Matariki as a Seasonal Festival
Matariki is a traditional Maori mid-winter festival and marks the beginning of a new year for Maori. it was a time for remembering the dead, and celebrating new life. This is a theme in many cultures – a mid winter festival celebrating hope in the midst of darkness, and a turning towards the growing light of a new year.
I was speaking at a church service many years ago on 1 November, and people were talking about the halloween festivities that had been held locally. They were torn about them – it’s origins are in the Christian festivals of All Saints and All Hallows, but have largely no connection with that story. Also in New Zealand these festivals are in the Spring, not the autumn, so the significance of the synchronicity of a dying year are missing from both Halloween and All Saints.
I wondered what would happen if instead of sitting in our church buildings worrying about people missing the significance of All Hallows eve, we left the church building and got engaged in adding significance to the halloween celebrations going outside. I suggested we might gather at a church yard, with a fire and remember the people buried there, and place candles on their graves in remembrance.
I am not in Church leadership, so I did not have the ability to implement this idea, but the potential power of it never left me. Some years later my partner died, and was buried in our local cemetery in Waipu in Northland. I was also involved in organising a programme of mid-winter events. These ideas came together in a June Long weekend Matariki Celebration over several years.
I talked to the local Presbyterian minister about what I had in mind. Not a ‘churchy’ celebration, but a community one. Here was the simple programme:
- We gathered at the gateway to the cemetery, bringing flowers and greenery to put on graves.
- Heketini called us with a karanga, Fraser our local piper from this Scots community responded with the pipes as we walked over to the recent graves.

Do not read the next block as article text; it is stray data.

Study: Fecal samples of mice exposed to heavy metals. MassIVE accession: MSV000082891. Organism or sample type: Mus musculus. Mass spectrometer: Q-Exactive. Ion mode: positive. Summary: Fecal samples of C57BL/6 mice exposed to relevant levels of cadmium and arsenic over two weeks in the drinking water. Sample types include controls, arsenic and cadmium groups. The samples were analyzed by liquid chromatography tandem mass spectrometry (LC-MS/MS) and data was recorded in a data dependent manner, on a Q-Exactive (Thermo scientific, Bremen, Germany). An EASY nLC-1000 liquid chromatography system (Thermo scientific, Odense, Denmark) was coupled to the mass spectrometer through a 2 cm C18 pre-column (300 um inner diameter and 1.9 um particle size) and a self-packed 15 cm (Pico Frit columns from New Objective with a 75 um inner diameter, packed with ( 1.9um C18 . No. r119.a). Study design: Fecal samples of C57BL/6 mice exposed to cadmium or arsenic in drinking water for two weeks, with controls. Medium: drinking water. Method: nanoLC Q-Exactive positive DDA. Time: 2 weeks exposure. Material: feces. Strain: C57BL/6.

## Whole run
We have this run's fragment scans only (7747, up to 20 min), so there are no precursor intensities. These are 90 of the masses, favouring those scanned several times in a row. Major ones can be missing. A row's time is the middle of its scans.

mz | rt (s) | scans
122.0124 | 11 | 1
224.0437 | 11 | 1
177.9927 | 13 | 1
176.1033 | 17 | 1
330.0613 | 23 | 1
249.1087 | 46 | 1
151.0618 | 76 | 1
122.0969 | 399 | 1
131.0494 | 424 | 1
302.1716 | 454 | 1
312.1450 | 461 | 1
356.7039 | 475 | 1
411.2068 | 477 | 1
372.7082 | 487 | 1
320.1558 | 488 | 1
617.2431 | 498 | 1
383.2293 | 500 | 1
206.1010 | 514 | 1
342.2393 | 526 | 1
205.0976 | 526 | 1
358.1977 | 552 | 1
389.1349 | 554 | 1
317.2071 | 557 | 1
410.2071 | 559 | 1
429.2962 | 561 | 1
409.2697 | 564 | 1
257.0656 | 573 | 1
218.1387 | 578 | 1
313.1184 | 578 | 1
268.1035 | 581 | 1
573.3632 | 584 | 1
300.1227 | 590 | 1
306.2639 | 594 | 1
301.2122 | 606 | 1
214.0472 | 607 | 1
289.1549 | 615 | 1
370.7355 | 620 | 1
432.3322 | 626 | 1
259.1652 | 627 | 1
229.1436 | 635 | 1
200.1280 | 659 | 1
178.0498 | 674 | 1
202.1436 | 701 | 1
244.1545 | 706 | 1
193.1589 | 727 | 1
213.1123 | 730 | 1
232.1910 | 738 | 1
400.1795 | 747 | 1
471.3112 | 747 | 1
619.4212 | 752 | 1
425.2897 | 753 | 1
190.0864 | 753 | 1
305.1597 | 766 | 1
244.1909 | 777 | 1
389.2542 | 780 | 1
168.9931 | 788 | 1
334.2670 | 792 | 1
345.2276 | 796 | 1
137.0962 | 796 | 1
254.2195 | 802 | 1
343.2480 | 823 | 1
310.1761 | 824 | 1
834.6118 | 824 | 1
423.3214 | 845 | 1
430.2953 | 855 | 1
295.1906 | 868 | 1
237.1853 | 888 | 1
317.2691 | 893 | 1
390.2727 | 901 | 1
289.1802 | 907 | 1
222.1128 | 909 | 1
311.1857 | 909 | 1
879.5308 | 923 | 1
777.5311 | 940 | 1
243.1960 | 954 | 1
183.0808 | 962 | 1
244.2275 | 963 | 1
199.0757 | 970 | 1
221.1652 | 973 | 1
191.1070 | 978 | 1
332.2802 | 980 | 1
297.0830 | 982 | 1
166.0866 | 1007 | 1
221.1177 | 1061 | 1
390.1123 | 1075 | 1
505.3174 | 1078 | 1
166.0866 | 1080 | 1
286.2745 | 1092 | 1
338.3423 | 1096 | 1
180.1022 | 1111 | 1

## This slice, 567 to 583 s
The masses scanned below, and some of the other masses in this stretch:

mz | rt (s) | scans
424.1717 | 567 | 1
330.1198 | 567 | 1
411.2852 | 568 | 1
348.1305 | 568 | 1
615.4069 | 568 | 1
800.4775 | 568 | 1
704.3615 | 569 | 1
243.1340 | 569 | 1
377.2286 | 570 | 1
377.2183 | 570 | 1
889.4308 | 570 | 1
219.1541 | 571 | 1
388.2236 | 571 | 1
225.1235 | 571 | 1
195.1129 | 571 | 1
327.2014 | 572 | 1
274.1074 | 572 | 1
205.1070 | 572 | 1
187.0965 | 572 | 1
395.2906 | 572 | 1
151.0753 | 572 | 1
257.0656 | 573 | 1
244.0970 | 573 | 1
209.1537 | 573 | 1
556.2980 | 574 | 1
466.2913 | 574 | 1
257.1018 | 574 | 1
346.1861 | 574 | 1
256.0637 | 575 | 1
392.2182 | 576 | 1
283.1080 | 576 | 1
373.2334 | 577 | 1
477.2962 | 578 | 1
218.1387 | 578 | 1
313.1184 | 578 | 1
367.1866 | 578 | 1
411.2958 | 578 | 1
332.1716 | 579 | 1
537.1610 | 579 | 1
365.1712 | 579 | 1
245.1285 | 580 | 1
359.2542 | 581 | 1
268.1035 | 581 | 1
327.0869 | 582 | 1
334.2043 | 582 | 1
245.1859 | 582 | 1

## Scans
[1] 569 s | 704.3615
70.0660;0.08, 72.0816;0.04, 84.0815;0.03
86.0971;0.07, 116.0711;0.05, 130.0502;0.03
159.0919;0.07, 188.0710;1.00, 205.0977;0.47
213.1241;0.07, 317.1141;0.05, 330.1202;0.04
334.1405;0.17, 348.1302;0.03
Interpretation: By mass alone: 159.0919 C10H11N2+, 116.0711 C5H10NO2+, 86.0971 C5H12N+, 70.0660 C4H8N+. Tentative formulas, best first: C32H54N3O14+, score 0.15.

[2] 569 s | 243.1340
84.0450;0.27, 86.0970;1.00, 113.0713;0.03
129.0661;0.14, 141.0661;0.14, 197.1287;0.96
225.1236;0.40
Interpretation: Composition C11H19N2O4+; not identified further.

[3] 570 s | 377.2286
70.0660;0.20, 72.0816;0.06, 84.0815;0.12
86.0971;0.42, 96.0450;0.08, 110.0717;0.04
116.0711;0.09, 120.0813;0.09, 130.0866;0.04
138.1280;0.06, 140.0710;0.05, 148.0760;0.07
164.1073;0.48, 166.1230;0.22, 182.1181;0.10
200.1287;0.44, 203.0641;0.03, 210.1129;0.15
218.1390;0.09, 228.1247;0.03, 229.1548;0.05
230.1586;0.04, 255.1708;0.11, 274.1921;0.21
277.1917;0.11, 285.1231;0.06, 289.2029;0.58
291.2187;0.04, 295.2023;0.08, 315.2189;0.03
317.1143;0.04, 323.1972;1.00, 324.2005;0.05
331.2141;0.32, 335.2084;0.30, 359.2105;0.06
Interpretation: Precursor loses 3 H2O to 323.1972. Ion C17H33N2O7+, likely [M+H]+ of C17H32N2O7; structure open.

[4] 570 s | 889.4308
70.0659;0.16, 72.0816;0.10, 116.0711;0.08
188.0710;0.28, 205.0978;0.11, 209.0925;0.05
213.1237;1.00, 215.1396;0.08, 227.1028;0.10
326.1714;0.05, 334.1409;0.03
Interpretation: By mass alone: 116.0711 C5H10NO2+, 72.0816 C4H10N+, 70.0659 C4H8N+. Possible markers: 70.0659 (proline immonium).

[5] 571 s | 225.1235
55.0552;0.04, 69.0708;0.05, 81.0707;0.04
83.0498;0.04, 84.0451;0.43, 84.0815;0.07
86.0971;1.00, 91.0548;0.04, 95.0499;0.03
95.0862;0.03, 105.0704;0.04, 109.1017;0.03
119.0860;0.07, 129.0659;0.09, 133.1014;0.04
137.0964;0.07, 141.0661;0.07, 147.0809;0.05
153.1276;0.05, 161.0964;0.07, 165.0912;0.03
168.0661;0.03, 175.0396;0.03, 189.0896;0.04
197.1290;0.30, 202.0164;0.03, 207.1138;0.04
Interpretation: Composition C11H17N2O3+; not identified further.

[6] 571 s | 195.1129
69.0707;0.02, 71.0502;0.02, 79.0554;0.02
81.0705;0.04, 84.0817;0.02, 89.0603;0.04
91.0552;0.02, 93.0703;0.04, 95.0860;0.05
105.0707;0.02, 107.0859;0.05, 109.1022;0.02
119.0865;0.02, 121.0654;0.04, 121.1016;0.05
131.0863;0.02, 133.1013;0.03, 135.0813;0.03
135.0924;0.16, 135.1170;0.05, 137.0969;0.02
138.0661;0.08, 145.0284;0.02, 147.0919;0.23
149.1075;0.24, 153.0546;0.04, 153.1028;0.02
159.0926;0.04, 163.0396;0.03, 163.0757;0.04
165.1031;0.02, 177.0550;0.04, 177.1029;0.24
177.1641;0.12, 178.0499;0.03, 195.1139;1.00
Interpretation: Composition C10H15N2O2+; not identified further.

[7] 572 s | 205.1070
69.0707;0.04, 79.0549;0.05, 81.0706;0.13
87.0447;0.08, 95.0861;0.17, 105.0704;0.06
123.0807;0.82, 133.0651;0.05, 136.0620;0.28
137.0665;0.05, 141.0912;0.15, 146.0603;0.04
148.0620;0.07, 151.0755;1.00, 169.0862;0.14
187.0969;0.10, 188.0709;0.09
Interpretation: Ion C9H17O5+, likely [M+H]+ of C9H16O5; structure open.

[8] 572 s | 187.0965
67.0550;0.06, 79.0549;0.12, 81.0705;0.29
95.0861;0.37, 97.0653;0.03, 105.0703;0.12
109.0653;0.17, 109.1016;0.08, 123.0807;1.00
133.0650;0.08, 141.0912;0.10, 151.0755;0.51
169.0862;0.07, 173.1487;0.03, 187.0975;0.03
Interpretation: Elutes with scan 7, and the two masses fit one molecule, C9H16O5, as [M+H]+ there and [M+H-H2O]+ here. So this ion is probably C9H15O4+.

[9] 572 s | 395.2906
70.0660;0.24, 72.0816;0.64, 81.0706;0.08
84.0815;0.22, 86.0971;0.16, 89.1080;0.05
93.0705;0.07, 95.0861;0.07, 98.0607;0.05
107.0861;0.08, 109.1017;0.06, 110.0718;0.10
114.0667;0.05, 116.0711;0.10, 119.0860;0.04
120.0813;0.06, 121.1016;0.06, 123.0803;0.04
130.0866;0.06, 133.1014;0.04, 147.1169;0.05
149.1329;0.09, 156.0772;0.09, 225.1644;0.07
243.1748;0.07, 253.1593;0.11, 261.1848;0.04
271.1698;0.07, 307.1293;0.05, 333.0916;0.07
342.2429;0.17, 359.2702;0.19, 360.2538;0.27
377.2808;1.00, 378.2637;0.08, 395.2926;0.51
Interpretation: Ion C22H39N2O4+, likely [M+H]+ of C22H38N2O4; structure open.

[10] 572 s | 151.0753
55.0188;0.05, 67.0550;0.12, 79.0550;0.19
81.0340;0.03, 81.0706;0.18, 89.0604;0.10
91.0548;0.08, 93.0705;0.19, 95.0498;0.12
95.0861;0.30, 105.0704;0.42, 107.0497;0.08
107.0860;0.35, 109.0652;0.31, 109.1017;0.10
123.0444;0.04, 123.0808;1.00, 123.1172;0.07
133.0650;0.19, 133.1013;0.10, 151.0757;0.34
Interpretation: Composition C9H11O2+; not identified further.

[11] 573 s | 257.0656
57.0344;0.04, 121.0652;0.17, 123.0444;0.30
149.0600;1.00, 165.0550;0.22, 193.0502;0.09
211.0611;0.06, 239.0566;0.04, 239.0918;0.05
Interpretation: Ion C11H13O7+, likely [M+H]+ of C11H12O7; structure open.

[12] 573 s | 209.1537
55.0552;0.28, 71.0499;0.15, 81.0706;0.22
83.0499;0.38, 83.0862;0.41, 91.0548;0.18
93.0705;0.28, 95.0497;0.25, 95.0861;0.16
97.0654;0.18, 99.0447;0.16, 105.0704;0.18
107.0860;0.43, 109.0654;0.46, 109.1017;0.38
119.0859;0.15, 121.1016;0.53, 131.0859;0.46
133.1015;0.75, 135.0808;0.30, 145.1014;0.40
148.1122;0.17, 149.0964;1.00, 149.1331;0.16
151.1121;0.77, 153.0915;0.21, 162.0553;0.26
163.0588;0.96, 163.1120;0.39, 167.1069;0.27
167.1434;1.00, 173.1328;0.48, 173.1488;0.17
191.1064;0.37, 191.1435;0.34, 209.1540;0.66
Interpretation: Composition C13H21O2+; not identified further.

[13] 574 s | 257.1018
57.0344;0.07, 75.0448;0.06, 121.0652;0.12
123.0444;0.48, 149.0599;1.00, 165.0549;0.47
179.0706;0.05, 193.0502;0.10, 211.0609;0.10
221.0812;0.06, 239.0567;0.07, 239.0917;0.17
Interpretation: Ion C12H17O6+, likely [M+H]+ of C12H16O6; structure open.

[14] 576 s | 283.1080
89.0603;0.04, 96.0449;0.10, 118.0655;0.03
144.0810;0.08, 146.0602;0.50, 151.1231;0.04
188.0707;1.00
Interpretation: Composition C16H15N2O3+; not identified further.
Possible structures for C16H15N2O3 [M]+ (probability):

- The minister welcomed people and read a very short reading.
- He then read out the names of the people who have been buried here in the last year. We were invited to call out the names of others.
- We joined the piper in singing “Amazing Grace”
- We were then free to wander through the graveyard, placing our flowers and remembering who was buried there.
- The piper called us back to an older part of the graveyard, where someone from one of the older families told the story of their relatives buried there.
- A farewell prayer I sang the Celtic Blessing to finish the gathering.
All of this was very simple, it was advertised widely in a leaflet drop, most of the people who came were not church people. All spoke of it’s power.
When I left Waipu, there was a new minister, I went and spoke to him about this gathering, and how he could continue it if he wished, but as I was going, it would not happen unless he or someone else picked it up.
To the best of my knowledge it has never happened since I left.
Juliet Batten’s Book Celebrating the Southern Seasons is an excellent resource
Brings together Maori, Celtic, Ancient European and Christian traditions for the eight seasonal points of the year. This book has become a classic text and is used in schools, theological colleges, by celebrants and any reader who wishes to create meaningful celebrations through the seasons of the year.